Anatomical Correlates of Tourette Syndrome: Interactions Among ‘Estrogenergic’, Dopaminergic, and Prefrontal Cortex-Basal Ganglia Circuitries in the Rodent and Primate Brain

Grant Type
Grant Year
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Institution Organization Name
Yale University
Investigators Name
Jakab, Robert, PhD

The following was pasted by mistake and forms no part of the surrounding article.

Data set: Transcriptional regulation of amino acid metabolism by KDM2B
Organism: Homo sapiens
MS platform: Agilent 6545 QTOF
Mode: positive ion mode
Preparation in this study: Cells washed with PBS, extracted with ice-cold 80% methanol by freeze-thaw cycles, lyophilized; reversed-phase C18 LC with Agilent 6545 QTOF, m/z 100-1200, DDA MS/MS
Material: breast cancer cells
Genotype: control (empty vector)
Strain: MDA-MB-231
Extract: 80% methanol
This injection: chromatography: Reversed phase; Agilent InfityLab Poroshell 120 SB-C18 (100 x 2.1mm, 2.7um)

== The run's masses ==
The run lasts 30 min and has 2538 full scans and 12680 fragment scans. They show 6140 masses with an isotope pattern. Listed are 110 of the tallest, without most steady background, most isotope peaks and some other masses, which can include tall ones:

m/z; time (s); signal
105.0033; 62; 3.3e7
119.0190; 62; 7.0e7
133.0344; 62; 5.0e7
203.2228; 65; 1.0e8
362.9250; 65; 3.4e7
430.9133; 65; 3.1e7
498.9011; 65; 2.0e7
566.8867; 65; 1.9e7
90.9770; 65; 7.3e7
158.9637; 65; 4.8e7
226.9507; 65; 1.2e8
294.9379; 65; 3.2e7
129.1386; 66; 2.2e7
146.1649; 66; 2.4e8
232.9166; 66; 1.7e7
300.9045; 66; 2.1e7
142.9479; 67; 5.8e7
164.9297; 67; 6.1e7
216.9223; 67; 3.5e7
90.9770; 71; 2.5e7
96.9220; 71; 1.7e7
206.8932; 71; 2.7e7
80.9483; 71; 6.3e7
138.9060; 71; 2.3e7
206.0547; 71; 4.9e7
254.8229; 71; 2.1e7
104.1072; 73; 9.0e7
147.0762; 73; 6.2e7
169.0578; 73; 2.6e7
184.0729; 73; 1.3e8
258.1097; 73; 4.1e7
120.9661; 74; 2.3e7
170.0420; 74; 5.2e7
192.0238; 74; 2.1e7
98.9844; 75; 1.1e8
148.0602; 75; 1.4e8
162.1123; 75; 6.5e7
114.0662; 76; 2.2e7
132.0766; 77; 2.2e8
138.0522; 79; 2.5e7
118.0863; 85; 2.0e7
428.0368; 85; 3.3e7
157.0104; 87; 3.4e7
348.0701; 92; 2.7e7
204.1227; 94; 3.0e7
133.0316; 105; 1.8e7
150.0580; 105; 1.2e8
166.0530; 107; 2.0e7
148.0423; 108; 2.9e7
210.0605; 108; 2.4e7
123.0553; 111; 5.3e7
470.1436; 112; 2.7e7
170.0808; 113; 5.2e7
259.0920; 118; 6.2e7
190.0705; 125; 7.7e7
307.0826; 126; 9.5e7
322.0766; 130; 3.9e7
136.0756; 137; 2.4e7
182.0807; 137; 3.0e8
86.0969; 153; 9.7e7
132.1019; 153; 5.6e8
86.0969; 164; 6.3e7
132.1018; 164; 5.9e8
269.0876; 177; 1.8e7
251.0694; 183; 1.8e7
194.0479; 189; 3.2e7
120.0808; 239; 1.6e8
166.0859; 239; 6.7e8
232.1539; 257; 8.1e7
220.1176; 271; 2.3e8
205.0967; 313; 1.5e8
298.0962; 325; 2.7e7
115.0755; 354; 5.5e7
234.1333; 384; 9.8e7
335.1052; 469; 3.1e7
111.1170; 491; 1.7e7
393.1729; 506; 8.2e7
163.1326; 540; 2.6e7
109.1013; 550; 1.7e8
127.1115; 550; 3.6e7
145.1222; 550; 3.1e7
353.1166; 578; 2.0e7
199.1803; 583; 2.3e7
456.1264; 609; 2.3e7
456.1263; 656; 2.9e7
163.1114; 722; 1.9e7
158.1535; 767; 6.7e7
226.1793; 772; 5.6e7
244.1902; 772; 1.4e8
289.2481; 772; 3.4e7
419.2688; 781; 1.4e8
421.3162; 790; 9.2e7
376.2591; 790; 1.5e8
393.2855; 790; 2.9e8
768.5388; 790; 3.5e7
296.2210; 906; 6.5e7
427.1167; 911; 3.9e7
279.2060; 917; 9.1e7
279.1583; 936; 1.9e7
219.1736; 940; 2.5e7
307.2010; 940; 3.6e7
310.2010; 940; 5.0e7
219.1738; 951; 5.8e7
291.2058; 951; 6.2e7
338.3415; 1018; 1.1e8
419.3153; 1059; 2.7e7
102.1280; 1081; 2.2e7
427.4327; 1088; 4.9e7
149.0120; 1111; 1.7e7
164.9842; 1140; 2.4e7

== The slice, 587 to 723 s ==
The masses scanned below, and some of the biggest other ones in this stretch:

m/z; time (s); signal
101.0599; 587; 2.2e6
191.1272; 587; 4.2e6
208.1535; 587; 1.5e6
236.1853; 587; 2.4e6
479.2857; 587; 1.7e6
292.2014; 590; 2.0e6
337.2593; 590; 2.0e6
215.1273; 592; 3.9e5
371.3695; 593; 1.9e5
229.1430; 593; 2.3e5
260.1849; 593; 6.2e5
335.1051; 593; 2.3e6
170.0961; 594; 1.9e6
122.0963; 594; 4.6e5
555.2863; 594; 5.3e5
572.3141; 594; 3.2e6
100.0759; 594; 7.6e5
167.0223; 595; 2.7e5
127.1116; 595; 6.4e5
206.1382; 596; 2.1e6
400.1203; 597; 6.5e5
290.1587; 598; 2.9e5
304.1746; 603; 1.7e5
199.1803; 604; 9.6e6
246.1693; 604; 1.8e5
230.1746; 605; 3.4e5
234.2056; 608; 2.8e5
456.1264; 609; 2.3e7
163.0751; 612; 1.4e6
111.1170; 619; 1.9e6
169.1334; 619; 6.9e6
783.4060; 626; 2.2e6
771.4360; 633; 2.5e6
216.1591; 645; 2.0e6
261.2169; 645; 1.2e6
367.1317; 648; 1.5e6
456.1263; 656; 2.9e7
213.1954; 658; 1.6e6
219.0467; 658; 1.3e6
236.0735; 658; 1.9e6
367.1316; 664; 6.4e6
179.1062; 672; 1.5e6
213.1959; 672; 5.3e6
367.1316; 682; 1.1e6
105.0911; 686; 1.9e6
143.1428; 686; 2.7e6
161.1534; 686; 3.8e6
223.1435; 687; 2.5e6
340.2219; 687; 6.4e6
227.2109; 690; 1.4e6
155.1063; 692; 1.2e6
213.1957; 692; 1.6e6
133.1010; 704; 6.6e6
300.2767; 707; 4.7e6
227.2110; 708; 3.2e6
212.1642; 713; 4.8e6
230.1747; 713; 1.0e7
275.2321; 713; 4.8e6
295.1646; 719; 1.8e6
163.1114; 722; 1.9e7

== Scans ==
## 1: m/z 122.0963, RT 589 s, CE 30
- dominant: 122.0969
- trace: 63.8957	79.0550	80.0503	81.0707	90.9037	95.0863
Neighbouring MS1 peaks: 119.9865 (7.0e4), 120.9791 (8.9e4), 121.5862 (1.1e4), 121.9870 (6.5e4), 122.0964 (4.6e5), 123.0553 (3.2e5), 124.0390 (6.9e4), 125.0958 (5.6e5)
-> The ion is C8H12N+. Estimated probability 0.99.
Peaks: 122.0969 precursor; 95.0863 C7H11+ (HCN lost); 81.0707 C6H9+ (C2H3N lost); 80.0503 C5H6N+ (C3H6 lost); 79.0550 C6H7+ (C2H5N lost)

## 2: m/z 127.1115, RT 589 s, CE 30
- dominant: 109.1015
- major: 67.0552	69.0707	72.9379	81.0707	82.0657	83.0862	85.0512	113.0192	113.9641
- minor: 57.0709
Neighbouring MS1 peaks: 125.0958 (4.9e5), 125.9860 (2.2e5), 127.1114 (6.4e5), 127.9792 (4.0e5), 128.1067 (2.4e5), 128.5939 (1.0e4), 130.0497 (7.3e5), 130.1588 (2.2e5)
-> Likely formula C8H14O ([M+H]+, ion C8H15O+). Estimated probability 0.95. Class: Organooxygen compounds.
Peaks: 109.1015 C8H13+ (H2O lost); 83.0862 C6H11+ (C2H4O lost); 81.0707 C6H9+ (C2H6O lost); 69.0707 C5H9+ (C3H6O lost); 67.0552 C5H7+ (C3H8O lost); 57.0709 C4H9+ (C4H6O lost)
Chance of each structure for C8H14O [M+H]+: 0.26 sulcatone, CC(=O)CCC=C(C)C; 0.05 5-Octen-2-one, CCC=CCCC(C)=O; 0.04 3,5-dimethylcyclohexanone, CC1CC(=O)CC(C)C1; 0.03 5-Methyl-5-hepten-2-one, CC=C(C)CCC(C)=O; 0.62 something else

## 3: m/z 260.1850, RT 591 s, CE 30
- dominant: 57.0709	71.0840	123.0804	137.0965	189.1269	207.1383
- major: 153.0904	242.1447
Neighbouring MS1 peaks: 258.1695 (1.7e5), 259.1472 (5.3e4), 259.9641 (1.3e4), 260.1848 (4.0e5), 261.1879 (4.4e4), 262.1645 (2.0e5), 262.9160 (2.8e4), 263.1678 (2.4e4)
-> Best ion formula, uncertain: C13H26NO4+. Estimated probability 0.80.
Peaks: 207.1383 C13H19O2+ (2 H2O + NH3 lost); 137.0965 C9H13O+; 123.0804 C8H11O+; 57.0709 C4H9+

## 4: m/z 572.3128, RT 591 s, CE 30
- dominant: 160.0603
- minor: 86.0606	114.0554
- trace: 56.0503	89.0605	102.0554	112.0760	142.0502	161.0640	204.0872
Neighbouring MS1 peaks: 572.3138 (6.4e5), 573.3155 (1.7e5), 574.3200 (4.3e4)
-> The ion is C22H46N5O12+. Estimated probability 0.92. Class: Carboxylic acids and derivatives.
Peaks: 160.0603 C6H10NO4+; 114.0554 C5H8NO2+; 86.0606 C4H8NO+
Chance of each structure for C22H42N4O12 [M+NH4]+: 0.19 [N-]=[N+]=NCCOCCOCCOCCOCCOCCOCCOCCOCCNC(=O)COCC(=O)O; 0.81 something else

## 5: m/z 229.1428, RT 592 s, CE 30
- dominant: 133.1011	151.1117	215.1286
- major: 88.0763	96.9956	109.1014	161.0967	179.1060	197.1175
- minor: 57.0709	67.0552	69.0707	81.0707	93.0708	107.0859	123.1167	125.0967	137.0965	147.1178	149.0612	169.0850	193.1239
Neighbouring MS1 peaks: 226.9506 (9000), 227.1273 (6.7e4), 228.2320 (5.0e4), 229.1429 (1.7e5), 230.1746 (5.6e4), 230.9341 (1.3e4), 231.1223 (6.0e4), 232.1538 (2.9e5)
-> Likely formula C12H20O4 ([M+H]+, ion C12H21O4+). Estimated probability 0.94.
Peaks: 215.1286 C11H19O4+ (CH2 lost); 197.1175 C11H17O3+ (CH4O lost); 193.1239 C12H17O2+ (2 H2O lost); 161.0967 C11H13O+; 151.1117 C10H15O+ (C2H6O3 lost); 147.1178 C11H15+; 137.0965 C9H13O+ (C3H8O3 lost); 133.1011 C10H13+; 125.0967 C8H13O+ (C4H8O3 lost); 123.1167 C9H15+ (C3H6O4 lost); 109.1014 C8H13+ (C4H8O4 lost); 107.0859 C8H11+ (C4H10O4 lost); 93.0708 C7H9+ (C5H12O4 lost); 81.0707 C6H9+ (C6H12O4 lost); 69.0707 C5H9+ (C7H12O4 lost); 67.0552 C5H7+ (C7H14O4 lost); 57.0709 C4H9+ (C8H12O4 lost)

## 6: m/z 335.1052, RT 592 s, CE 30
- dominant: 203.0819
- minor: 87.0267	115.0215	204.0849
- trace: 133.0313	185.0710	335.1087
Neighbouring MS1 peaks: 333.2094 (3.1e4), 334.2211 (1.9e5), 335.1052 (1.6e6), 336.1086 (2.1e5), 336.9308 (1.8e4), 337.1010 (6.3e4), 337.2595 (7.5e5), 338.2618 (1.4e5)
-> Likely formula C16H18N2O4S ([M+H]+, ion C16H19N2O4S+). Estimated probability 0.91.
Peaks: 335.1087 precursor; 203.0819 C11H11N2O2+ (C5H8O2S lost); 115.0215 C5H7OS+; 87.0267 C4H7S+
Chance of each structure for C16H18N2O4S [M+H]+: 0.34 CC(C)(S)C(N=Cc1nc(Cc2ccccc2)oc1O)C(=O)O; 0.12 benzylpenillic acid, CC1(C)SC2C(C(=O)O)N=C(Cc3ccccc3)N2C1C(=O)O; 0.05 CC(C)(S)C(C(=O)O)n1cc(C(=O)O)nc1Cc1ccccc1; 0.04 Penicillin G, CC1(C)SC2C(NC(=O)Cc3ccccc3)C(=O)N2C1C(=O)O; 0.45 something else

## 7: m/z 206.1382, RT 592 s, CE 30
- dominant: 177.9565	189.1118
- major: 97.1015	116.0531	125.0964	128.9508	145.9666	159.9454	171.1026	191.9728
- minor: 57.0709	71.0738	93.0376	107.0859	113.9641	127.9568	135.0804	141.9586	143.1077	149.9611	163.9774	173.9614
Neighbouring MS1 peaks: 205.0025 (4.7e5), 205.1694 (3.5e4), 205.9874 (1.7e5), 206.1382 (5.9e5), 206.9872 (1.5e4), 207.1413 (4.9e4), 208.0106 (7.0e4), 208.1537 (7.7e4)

My goal is to explore neural connections which mediate the symptoms of Tourette Syndrome (TS). Changes in sex steroid levels and the dopamine system both appear to influence symptom expression in TS. On the other hand, particular brain areas have been incriminated in TS. In the proposed experimental animal studies, I continue to explore the relationship among these brain areas, the dopamine-utilizing pathways and a recently discovered neuron system which produces estrogen inside the brain. TS symptoms can wax and wane in severity over the course of hours, days, months or years. It is not difficult to draw a parallel between these cyclic changes and the well-known rhythmicity of various hormonal actions. For example, the severity of symptoms frequently follows elevated estrogen levels during the menstrual cycle. Men are afflicted with TS much more frequently than women. It is thought that before birth, changes in sex hormone levels caused by maternal stress can mediate an increased risk of developing TS. High testosterone levels parallel the increase in TS symptoms seen in early puberty, and mirror the sex differences in TS. TS symptoms of athletes worsen when they abuse high doses of anabolic steroids. Estrogen is produced not only by the ovary and placenta, but also by special neurons inside the brain. These neurons make estrogen with the help of an enzyme called aromatase. What is the role of estrogen in normal and abnormal brain functions? We don’t know. We have recently mapped the aromatase neurons, and their location is similar in the rat and monkey brain. This suggests that these anatomical data can be relevant to the human situation. The aromatase system is the same in both sexes. An intriguing question: Why does the brain (which contains estrogen circulating in blood vessels) need estrogen-producing neurons? A possible answer is that the role of the brain-produced estrogen is different from that of the circulating hormone. Our concept is that the estrogen-producing neurons, when needed, release estrogen from their nerve endings. In this way, estrogen can have powerful effects on target neurons, and can influence disease symptoms. Our data show that estrogen-producing neurons are located exactly in those limbic brain areas which are involved in TS, and that this neuron system forms massive connections within the brain. Our experiments will attempt to clarify these connections, and will determine the neurochemistry of the aromatase system, since, this system seems to have the capacity to influence all brain regions involved in TS. We will endeavor to determine the neurochemical nature of neurons which are controlled by the estrogen-producing neurons. The data obtained may lead to a better understanding of how “neuroactive” steroids of the brain contribute to the onset and exacerbation of TS. Studies on the projection fields and neuron targets of brain aromatase systems can, indirectly, provide neuroanatomical clues for developing new, more target-specific (anti-androgen or anti-aromatase?) medications for TS. Robert L. Jakab, Ph.D. Yale University School of Medicine, New Haven, CT Award $20,000 Tourette Association of America Inc. – Research Grant Award 1994